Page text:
The performance of a cancer biomarker in screening the general population must be at an extremely high stringency, on the order of 99.5% accuracy. In contrast, in a clinical context using a high-risk population, significant improvement in clinical workup for a specific disease could be achieved with tests that discriminate with substantially lower accuracy. Toward this goal of clinical application, we developed a highly performing 10-biomarker panel in a two-stage process by first identifying eight biomarkers that could discriminate NSCLC patients from those of matched tobacco-exposed controls in a training set and demonstrating its performance in a test set. We then combined all the data from the training and test sets to train a new model. Not surprisingly, the original eight biomarkers remained in the model, but two additional markers were identified that showed considerable SP (93.3%) with minimal loss of SN (73.3%) in the blinded verification set, and showed ability to correctly classify lung cancers of divergent histologic subtypes. Training on a larger diverse set of cases and controls appears to have produced a more discriminatory model, despite the fact that the larger training set contained unmatched individuals.
In the blinded study which constituted an independent test set for the new model, the 10-biomarker panel operated at a BACC of 83.3% in all cases and CT-screened controls and 89.2% in stage I/II lung cancers and CT-screened controls, those tumors which are most likely to be identified on serial CT screens. Confounding by airflow obstruction and emphysema appears to be minimal in this panel, based on similar misclassification rates in individuals with and without airway disease. Interestingly, although the model was developed by training only on lung adenocarcinomas and squamous cell carcinomas, in the blinded study the panel showed ability to correctly classify small cell carcinoma, and undifferentiated NSCLC, and also classified one of two pleomorphic carcinomas correctly. The biomarker panel will need to be formally validated in larger studies that would include examining sera from a wide range of lung cancer histologies, from patients who were diagnosed with lung cancer as the result of a screening CT nodule, and a larger group of CT-screened controls. The validation should also include subjects from another institution and a study of the temporal stability of these protein analytes in serum and the lead time found in their association with lung cancer.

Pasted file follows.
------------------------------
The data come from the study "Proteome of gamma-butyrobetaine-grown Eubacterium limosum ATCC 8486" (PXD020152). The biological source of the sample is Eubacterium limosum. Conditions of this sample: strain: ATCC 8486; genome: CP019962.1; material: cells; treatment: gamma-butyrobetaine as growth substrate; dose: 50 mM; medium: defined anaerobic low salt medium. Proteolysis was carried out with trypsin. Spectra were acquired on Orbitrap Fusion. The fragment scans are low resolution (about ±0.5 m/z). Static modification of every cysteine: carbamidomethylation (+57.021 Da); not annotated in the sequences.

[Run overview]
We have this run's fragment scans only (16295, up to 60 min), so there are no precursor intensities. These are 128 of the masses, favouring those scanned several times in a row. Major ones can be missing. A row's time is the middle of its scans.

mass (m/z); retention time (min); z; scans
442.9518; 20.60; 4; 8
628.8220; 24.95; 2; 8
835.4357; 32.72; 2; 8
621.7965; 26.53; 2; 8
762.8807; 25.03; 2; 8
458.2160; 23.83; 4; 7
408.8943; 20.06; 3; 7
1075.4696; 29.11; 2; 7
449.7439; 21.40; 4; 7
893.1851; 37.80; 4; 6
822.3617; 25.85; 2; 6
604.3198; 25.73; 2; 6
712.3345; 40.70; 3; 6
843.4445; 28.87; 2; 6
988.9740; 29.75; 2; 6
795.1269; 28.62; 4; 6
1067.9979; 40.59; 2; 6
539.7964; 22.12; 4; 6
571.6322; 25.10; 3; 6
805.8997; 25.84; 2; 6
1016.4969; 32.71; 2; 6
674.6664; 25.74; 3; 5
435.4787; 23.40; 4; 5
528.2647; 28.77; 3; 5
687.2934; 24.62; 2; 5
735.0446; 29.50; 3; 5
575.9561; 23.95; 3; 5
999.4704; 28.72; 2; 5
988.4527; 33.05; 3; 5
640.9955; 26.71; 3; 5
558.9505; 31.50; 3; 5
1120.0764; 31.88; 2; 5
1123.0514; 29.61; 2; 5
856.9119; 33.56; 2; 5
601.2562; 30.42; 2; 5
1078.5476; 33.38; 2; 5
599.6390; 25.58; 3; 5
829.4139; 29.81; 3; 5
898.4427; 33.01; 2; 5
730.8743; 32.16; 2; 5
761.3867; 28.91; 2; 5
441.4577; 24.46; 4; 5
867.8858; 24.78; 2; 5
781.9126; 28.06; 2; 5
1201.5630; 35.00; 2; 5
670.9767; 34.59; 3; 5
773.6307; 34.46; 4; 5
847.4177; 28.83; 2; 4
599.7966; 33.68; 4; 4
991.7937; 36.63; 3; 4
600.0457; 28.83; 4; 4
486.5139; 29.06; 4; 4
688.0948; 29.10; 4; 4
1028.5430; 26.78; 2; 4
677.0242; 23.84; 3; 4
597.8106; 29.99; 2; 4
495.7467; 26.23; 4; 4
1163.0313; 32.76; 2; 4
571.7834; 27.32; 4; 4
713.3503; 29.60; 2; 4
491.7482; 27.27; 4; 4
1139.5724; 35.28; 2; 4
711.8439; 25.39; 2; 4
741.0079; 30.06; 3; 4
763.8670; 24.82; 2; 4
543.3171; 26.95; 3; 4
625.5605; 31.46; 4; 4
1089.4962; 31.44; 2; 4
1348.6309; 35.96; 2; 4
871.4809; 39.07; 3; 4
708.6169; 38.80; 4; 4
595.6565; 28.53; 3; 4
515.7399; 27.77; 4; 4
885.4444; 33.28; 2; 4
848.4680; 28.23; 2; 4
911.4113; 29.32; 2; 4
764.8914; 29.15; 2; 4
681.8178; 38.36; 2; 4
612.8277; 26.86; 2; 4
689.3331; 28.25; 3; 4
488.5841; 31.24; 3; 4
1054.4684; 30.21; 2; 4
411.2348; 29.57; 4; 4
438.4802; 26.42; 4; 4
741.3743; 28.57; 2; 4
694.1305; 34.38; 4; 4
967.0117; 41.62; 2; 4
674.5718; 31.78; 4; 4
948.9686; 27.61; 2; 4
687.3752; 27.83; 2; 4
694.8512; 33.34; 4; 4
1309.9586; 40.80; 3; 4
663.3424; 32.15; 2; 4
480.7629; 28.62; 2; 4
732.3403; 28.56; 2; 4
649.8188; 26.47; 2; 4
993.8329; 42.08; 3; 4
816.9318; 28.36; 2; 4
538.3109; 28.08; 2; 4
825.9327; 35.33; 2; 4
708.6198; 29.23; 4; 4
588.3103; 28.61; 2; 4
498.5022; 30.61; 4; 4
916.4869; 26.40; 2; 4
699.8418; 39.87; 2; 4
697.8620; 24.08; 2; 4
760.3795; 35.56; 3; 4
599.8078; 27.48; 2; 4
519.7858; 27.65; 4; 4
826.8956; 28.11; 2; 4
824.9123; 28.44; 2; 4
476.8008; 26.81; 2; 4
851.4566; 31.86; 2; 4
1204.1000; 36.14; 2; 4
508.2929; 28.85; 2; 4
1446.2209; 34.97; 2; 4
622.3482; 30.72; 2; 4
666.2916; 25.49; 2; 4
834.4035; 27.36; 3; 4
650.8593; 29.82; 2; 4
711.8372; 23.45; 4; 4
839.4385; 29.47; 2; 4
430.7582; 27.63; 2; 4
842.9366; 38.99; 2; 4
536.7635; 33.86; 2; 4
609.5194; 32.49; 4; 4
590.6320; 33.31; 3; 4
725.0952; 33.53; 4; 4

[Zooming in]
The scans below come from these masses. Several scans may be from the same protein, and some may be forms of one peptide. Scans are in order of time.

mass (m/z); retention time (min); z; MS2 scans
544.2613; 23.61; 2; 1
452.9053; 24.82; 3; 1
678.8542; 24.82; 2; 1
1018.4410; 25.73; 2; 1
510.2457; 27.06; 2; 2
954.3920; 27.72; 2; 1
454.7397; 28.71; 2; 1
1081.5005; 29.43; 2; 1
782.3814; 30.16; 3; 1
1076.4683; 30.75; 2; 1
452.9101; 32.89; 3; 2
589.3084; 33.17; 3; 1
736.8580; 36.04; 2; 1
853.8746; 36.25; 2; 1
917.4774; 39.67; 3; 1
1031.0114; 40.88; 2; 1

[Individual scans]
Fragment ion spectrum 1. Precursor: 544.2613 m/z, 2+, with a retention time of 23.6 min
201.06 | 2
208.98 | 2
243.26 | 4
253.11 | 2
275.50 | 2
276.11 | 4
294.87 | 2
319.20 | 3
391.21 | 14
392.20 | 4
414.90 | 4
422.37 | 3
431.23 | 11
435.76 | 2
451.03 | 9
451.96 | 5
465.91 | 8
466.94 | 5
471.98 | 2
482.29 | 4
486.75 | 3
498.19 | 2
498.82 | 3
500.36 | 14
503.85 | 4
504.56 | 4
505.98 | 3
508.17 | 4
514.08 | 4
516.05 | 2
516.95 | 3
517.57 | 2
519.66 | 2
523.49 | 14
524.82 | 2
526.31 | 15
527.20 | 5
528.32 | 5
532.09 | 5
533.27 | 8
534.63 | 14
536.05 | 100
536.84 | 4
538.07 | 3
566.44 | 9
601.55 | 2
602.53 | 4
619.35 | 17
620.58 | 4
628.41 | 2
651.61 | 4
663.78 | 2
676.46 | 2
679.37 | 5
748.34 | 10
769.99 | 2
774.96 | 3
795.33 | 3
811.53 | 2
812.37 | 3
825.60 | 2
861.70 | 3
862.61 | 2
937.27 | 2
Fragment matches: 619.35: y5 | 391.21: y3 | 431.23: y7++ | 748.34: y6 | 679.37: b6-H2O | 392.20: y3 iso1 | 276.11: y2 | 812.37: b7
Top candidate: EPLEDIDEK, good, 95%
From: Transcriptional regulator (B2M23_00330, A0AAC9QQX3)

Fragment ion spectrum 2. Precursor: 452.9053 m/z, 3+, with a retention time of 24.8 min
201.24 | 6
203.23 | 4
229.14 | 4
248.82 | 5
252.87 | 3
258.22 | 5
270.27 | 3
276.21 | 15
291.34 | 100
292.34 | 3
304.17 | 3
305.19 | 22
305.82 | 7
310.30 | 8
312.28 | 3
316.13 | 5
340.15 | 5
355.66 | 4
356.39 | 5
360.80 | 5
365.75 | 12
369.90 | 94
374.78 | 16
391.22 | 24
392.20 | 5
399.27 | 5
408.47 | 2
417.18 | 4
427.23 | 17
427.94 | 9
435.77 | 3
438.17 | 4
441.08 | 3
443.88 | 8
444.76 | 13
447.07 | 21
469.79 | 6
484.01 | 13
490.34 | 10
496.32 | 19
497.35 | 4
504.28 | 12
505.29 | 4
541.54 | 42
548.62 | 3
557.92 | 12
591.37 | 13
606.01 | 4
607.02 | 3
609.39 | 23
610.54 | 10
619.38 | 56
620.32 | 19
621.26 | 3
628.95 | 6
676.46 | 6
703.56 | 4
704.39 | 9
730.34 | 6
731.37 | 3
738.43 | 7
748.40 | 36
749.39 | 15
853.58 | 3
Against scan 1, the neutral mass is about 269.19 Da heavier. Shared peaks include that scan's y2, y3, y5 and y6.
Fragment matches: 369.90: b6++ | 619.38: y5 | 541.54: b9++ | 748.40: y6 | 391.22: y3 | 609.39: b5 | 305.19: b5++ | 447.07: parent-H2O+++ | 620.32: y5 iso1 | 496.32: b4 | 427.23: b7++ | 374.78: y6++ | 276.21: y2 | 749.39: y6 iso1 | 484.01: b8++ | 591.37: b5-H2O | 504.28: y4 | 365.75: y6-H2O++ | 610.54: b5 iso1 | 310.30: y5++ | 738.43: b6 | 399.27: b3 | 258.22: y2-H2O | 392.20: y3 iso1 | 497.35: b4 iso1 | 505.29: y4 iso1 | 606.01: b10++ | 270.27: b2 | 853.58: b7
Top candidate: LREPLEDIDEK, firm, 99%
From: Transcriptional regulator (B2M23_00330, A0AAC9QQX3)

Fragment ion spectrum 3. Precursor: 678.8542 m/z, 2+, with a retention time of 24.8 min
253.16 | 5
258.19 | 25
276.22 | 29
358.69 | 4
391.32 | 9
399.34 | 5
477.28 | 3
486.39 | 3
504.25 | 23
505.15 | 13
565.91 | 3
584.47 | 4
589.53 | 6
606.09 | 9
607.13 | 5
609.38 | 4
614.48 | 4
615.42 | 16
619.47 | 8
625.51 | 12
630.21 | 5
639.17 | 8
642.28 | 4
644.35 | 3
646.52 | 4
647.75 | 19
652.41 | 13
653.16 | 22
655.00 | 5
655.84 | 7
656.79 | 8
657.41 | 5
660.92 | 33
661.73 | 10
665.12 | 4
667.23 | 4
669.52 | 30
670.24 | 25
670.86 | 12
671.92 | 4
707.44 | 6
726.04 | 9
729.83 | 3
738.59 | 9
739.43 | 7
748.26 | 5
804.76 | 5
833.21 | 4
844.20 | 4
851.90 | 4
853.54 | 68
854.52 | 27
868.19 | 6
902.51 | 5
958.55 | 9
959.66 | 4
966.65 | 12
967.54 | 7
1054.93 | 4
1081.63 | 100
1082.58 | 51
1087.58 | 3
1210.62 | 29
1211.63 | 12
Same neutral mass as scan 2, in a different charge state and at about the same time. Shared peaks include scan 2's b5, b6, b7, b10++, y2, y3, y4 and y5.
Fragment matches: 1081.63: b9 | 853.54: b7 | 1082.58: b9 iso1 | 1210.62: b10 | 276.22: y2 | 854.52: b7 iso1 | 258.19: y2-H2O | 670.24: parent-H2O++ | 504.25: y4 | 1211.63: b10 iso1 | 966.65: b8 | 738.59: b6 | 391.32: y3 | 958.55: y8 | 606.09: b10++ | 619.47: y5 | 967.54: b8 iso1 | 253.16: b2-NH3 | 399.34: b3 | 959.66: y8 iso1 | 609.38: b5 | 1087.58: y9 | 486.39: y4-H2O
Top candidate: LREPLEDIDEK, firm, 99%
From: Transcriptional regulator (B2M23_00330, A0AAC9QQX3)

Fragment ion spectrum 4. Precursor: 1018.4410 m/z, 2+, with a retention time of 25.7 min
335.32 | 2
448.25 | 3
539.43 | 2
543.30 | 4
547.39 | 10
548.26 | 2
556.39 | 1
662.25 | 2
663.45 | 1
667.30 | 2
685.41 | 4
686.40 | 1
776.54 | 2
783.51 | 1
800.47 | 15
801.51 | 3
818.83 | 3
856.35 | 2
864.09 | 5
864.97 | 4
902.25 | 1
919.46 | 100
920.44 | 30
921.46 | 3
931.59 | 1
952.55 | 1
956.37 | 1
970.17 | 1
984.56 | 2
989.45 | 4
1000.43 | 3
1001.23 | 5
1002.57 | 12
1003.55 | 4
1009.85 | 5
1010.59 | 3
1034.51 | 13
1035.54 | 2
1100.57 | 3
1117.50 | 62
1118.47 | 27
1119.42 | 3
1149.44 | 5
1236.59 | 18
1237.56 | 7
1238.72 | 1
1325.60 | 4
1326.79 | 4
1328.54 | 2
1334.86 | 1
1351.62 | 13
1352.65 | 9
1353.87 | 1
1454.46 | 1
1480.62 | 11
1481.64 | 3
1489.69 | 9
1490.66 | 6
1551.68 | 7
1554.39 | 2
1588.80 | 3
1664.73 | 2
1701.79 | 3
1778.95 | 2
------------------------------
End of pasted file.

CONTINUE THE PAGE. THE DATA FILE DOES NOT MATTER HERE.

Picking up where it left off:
CT screening detection of an indeterminate pulmonary nodule, a nonspecific but frequent finding in high-risk subjects with a smoking history, creates a diagnostic dilemma. This diagnostic challenge was highlighted in the recent publication of the NLST9 results in which high-risk subjects, defined for this trial as individuals between 55 and 74 years of age with a 30 pack-year smoking history and, if a former smoker, having quit within the previous 15 years, were screened using low-dose CT three times at 1-year intervals, resulting in 24.2% of the tests classified as positive by virtue of any size nodule or nodules of 4 mm or greater being detected. The vast majority (96.4%) of these screening findings were false positives for lung cancer, reflecting the poor specificity of present CT imaging techniques. The smaller the nodule, the less the likelihood that it is malignant, and most of these nodules are classified as low suspicion upon follow-up and are not considered for biopsy or surgery. In our clinical experience, approximately 20% of the 1- to 2-cm nodules that are concerning enough to be considered for biopsy are actually malignant. Given the substantial risks of invasive diagnostic thoracic procedures, unselective biopsy of every person with a small nodule is clinically unacceptable. Most CT screening protocols delay lung biopsy until a small nodule appears to grow when monitored with repeated CT scans over time. At a population level, maximum benefit from early lung cancer detection through CT screening requires prompt diagnosis and treatment for individuals with cancer, while limiting the frequency of radiographic follow-up and unnecessary lung biopsy for persons without cancer. In principle, immediate intervention for a small nodule could be restricted to individuals with validated risk factors. Risk factors we have used to construct a model in the PLuSS cohort include advanced age, cigarette smoking history, family history of lung cancer, severe airflow obstruction, and severe emphysema.13 However, the ability of this risk model to predict lung cancer in the PLuSS cohort operates with only 50% SP at 80% SN. That is, of every 100 individuals with 1- to 2-cm suspicious nodules, our predictive model, operating at 80% SN, theoretically would identify 16 of the 20 persons for immediate biopsy who actually have lung cancer in this group. However, in a setting where only one of five subjects with a solitary nodule greater than 1 cm but lesser than 2 cm truly has lung cancer, an additional 40 individuals out of the 100 with 1- to 2-cm suspicious nodules would be incorrectly classified as needing an immediate biopsy because the model operates at only 50% SP.